Islam (/ˈɪslɑːm/;[note 1] Arabic: الإسلام, al-ʾIslām IPA: [alʔisˈlaːm] ( listen)[note 2]) is a monotheistic and Abrahamic religion articulated by the Qur'an, a religious text considered by its adherents to be the verbatim word of God (Allāh), and, for the vast majority of adherents, by the teachings and normative example (called the sunnah, composed of accounts called hadith) of Muhammad (c. 570–8 June 632 CE), considered by most of them to be the last prophet of God. An adherent of Islam is called a Muslim(sometimes spelled "Moslem").
Muslims believe that God is one and incomparable and that the purpose of existence is to worship God. Muslims also believe that Islam is the complete and universal version of a primordial faith that was revealed many times before through prophets including Adam, Noah, Abraham, Moses, and Jesus. Muslims maintain that the previous messages and revelations have been partially misinterpreted over time, they are nevertheless all obliged, according to the Qur'an, to treat the older scriptures with the utmost respect.
As for the Qur'an, Muslims consider it to be both the unaltered and the final revelation of God. Religious concepts and practices include the five pillars of Islam, which are obligatory acts of worship, and following Islamic law, which touches on virtually every aspect of life and society, from topics ranging from banking and welfare, to family life and the environment.
The expansion of the Muslim world involved various caliphates and empires, traders and conversion to Islam by missionary activities. Most Muslims are of twodenominations: Sunni (75–90%) or Shia (10–20%). About 13% of Muslims live in Indonesia, the largest Muslim-majority country, 25% in South Asia, 20% in the Middle East, and 15% in Sub-Saharan Africa. Sizable Muslim communities are also found in Europe, China, Russia, and the Americas. Converts and immigrant communities are found in almost every part of the world.
With about 1.6 billion followers or 23% of the global population, Islam is the second-largest religion by number of adherents and, according to many sources, thefastest-growing major religion in the world.
Etymology and meaning
The dome of the Carol I Mosque in Constanța, Romania, topped by the Islamic crescent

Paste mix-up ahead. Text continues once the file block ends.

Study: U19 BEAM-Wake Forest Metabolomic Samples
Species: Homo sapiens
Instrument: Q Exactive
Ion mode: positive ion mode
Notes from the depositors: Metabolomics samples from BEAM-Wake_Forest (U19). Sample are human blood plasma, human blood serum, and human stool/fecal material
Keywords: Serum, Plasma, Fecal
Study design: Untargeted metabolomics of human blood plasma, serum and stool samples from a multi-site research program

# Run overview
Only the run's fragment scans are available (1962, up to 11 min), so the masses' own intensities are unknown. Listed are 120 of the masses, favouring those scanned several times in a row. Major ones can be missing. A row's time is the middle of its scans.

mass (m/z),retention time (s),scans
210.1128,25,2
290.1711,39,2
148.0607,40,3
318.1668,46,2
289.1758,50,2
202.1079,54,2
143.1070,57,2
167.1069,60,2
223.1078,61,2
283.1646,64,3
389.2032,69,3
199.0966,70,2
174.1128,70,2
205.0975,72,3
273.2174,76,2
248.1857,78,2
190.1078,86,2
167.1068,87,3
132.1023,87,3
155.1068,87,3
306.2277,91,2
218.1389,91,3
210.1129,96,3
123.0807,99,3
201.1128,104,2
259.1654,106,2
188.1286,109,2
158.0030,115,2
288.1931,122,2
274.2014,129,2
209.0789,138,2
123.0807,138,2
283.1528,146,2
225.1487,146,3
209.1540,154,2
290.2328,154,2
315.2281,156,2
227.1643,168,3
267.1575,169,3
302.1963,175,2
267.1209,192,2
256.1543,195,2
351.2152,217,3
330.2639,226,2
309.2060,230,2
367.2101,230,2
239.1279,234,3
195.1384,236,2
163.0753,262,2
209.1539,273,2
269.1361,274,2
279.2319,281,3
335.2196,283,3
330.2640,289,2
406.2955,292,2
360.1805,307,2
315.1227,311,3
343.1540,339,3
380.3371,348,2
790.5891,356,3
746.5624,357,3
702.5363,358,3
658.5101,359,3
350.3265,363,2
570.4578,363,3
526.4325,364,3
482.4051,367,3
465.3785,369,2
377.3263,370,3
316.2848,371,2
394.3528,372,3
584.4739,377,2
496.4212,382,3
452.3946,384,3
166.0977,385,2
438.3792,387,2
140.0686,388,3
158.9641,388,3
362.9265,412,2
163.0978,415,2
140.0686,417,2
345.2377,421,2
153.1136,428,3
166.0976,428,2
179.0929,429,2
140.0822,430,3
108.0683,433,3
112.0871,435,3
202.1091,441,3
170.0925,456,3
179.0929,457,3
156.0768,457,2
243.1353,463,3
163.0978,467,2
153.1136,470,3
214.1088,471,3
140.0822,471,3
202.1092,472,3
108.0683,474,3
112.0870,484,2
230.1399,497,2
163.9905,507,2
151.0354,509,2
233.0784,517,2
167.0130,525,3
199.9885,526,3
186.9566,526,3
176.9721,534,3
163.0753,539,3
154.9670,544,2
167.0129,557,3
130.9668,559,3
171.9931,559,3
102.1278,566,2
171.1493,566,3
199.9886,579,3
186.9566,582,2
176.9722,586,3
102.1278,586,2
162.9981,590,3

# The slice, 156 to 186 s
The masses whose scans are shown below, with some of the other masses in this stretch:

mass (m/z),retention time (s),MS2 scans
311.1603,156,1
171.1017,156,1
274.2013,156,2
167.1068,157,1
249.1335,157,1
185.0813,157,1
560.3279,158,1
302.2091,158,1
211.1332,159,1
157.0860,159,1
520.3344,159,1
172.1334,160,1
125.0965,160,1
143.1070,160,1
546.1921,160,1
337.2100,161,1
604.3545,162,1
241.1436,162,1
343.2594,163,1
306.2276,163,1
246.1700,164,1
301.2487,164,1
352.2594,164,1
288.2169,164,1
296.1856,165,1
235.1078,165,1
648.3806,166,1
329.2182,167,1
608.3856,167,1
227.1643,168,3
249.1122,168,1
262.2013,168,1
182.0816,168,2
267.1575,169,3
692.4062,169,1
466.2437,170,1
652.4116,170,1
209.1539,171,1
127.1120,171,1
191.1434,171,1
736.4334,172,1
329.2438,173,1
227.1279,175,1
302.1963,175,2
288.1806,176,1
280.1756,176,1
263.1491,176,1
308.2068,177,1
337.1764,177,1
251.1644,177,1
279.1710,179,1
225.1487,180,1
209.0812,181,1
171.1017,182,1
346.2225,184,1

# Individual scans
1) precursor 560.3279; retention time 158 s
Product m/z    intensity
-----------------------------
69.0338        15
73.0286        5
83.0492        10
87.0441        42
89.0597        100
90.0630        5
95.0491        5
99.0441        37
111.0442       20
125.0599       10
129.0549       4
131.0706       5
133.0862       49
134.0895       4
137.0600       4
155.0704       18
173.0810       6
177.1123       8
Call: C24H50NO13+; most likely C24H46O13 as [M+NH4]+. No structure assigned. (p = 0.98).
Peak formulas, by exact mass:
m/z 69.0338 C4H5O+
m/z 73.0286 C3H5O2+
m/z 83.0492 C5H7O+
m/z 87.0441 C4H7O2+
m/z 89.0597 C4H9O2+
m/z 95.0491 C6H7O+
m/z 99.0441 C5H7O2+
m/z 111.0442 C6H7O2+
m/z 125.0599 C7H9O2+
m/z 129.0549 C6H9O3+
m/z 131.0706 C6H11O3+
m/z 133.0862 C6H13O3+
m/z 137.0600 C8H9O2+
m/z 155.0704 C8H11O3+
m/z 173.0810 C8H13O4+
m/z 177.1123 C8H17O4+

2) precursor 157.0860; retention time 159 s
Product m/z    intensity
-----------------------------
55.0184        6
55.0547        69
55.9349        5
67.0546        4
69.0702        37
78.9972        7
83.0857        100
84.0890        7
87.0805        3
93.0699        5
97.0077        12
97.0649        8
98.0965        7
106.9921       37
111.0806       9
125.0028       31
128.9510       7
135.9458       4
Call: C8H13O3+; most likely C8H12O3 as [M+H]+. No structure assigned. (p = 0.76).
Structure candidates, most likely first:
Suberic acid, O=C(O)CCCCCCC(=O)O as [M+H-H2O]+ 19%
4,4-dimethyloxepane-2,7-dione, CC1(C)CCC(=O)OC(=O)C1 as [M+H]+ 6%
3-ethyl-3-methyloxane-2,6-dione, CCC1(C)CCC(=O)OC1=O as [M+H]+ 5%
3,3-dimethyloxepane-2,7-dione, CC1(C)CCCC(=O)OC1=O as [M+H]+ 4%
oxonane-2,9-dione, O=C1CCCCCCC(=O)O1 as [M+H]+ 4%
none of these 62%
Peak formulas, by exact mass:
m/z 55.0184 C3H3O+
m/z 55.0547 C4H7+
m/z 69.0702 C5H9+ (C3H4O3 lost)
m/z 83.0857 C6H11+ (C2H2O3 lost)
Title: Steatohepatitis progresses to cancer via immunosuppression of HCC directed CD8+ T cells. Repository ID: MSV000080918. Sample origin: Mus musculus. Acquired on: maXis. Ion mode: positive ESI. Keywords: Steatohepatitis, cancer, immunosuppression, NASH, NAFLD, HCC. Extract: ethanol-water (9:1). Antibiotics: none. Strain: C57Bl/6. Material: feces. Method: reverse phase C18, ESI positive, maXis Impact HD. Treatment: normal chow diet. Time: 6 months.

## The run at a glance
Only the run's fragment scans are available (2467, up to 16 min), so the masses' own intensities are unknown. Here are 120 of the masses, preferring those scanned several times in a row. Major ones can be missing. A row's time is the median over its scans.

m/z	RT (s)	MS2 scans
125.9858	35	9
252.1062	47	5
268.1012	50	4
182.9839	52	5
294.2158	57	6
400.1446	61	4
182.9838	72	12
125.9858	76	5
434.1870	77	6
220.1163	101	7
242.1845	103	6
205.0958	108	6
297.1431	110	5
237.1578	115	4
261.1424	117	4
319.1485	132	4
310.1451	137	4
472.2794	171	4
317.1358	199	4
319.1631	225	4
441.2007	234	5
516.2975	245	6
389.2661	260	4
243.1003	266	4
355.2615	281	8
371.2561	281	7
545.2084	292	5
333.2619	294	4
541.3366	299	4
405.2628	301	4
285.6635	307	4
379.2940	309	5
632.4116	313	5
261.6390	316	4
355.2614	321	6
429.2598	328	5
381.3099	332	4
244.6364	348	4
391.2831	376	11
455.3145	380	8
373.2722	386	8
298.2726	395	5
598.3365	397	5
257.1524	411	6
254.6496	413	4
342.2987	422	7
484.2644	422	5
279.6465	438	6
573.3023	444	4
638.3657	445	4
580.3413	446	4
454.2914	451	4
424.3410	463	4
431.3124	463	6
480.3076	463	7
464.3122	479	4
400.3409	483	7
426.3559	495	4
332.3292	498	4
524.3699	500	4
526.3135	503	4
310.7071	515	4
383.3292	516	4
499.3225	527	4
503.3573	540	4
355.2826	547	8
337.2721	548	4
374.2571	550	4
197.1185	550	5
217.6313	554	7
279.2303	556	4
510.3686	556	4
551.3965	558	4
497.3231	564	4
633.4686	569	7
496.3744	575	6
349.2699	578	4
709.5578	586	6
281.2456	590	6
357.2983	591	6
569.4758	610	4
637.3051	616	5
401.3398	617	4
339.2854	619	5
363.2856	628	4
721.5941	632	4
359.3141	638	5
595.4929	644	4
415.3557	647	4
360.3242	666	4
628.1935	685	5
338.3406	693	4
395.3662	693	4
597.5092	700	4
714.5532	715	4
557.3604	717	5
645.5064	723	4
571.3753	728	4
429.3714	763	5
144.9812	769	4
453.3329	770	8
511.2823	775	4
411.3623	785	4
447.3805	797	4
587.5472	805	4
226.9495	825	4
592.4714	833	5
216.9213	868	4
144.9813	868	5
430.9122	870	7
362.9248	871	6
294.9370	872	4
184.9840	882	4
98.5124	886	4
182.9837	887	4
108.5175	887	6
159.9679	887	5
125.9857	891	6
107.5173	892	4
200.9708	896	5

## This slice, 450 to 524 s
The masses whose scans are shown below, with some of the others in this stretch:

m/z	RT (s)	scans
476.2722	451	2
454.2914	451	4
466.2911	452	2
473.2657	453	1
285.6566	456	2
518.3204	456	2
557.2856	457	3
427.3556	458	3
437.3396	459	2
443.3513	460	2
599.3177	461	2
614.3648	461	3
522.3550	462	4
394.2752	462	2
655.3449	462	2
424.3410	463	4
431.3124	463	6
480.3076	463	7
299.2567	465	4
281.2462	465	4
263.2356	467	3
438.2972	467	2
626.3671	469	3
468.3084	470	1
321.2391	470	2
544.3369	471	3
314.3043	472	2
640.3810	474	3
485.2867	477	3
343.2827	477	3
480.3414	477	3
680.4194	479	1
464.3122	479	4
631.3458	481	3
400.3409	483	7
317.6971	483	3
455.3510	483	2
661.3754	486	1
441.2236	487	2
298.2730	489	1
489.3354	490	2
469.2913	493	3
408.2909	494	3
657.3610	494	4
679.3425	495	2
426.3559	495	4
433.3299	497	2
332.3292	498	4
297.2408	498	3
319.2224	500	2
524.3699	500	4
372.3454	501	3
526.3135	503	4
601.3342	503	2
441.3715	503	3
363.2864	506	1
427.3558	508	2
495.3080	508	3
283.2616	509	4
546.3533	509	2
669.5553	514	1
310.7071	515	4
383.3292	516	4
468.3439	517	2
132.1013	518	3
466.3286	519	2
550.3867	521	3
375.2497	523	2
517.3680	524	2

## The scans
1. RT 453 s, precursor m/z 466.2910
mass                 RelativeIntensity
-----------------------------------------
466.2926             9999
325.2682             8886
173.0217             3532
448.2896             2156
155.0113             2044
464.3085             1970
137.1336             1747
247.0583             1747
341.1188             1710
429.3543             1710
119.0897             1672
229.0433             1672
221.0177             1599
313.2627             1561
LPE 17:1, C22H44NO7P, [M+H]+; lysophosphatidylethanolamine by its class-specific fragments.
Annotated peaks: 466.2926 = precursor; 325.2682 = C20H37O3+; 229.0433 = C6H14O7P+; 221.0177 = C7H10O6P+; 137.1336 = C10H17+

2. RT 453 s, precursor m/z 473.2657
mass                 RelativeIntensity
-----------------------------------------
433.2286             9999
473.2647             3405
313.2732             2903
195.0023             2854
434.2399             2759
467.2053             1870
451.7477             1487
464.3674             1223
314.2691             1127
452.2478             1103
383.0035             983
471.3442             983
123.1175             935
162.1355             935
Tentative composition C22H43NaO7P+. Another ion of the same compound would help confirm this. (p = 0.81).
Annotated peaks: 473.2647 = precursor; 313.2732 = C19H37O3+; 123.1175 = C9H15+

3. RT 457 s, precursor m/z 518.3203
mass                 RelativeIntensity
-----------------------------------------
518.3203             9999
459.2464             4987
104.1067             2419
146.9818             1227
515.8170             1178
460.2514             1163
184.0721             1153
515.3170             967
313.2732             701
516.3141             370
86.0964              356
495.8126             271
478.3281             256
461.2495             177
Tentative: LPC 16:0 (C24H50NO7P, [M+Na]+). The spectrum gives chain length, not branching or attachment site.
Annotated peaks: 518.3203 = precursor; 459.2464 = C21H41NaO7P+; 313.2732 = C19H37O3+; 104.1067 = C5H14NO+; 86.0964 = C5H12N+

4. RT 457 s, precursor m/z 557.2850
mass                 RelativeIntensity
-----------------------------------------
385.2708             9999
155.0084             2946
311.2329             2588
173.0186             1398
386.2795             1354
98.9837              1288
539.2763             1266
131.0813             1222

Islam is a verbal noun originating from the triliteral root s-l-m which forms a large class of words mostly relating to concepts of wholeness, submission, safeness and peace. In a religious context it means "voluntary submission to God". Islām is the verbal noun of Form IV of the root, and means "submission" or "surrender". Muslim, the word for an adherent of Islam, is the active participle of the same verb form, and means "one who submits" or "one who surrenders". Believers demonstrate submission to God by serving God, following his commands, and rejecting polytheism. The word sometimes has distinct connotations in its various occurrences in the Qur'an. In some verses, there is stress on the quality of Islam as an internal conviction: "Whomsoever God desires to guide, He opens his heart to Islam." Islam, by its own inner logic, embraces every possible facet of existence, for God has named Himself al-Muḥīṭ, the All-Embracing.
Other verses connect Islām and dīn (usually translated as "religion"): "Today, I have perfected your religion (dīn) for you; I have completed My blessing upon you; I have approved Islam for your religion." Still others describe Islam as an action of returning to God—more than just a verbal affirmation of faith. In the Hadith of Gabriel, islām is presented as one part of a triad that includes imān (faith), and ihsān (excellence), where islām is defined theologically as Tawhid, historically by asserting that Muhammad is messenger of God, and doctrinally by mandating five basic and fundamental pillars of practice.
Anbiya are considered prophets of the past in Islam.
Main articles: Prophets in Islam, Sunnah and Hadith
Muslims identify the prophets of Islam (Arabic: أنۢبياء anbiyāʾ ) as those humans chosen by God to be his messengers. According to the Qurʼan, the prophets were instructed by God to bring the "will of God" to the peoples of the nations. Muslims believe that prophets are human and not divine, though some are able to perform miracles to prove their claim. Islamic theology says that all of God's messengers preached the message of Islam—submission to the will of God. The Qurʼan mentions the names of numerous figures considered prophets in Islam, including Adam, Noah, Abraham, Moses and Jesus, among others.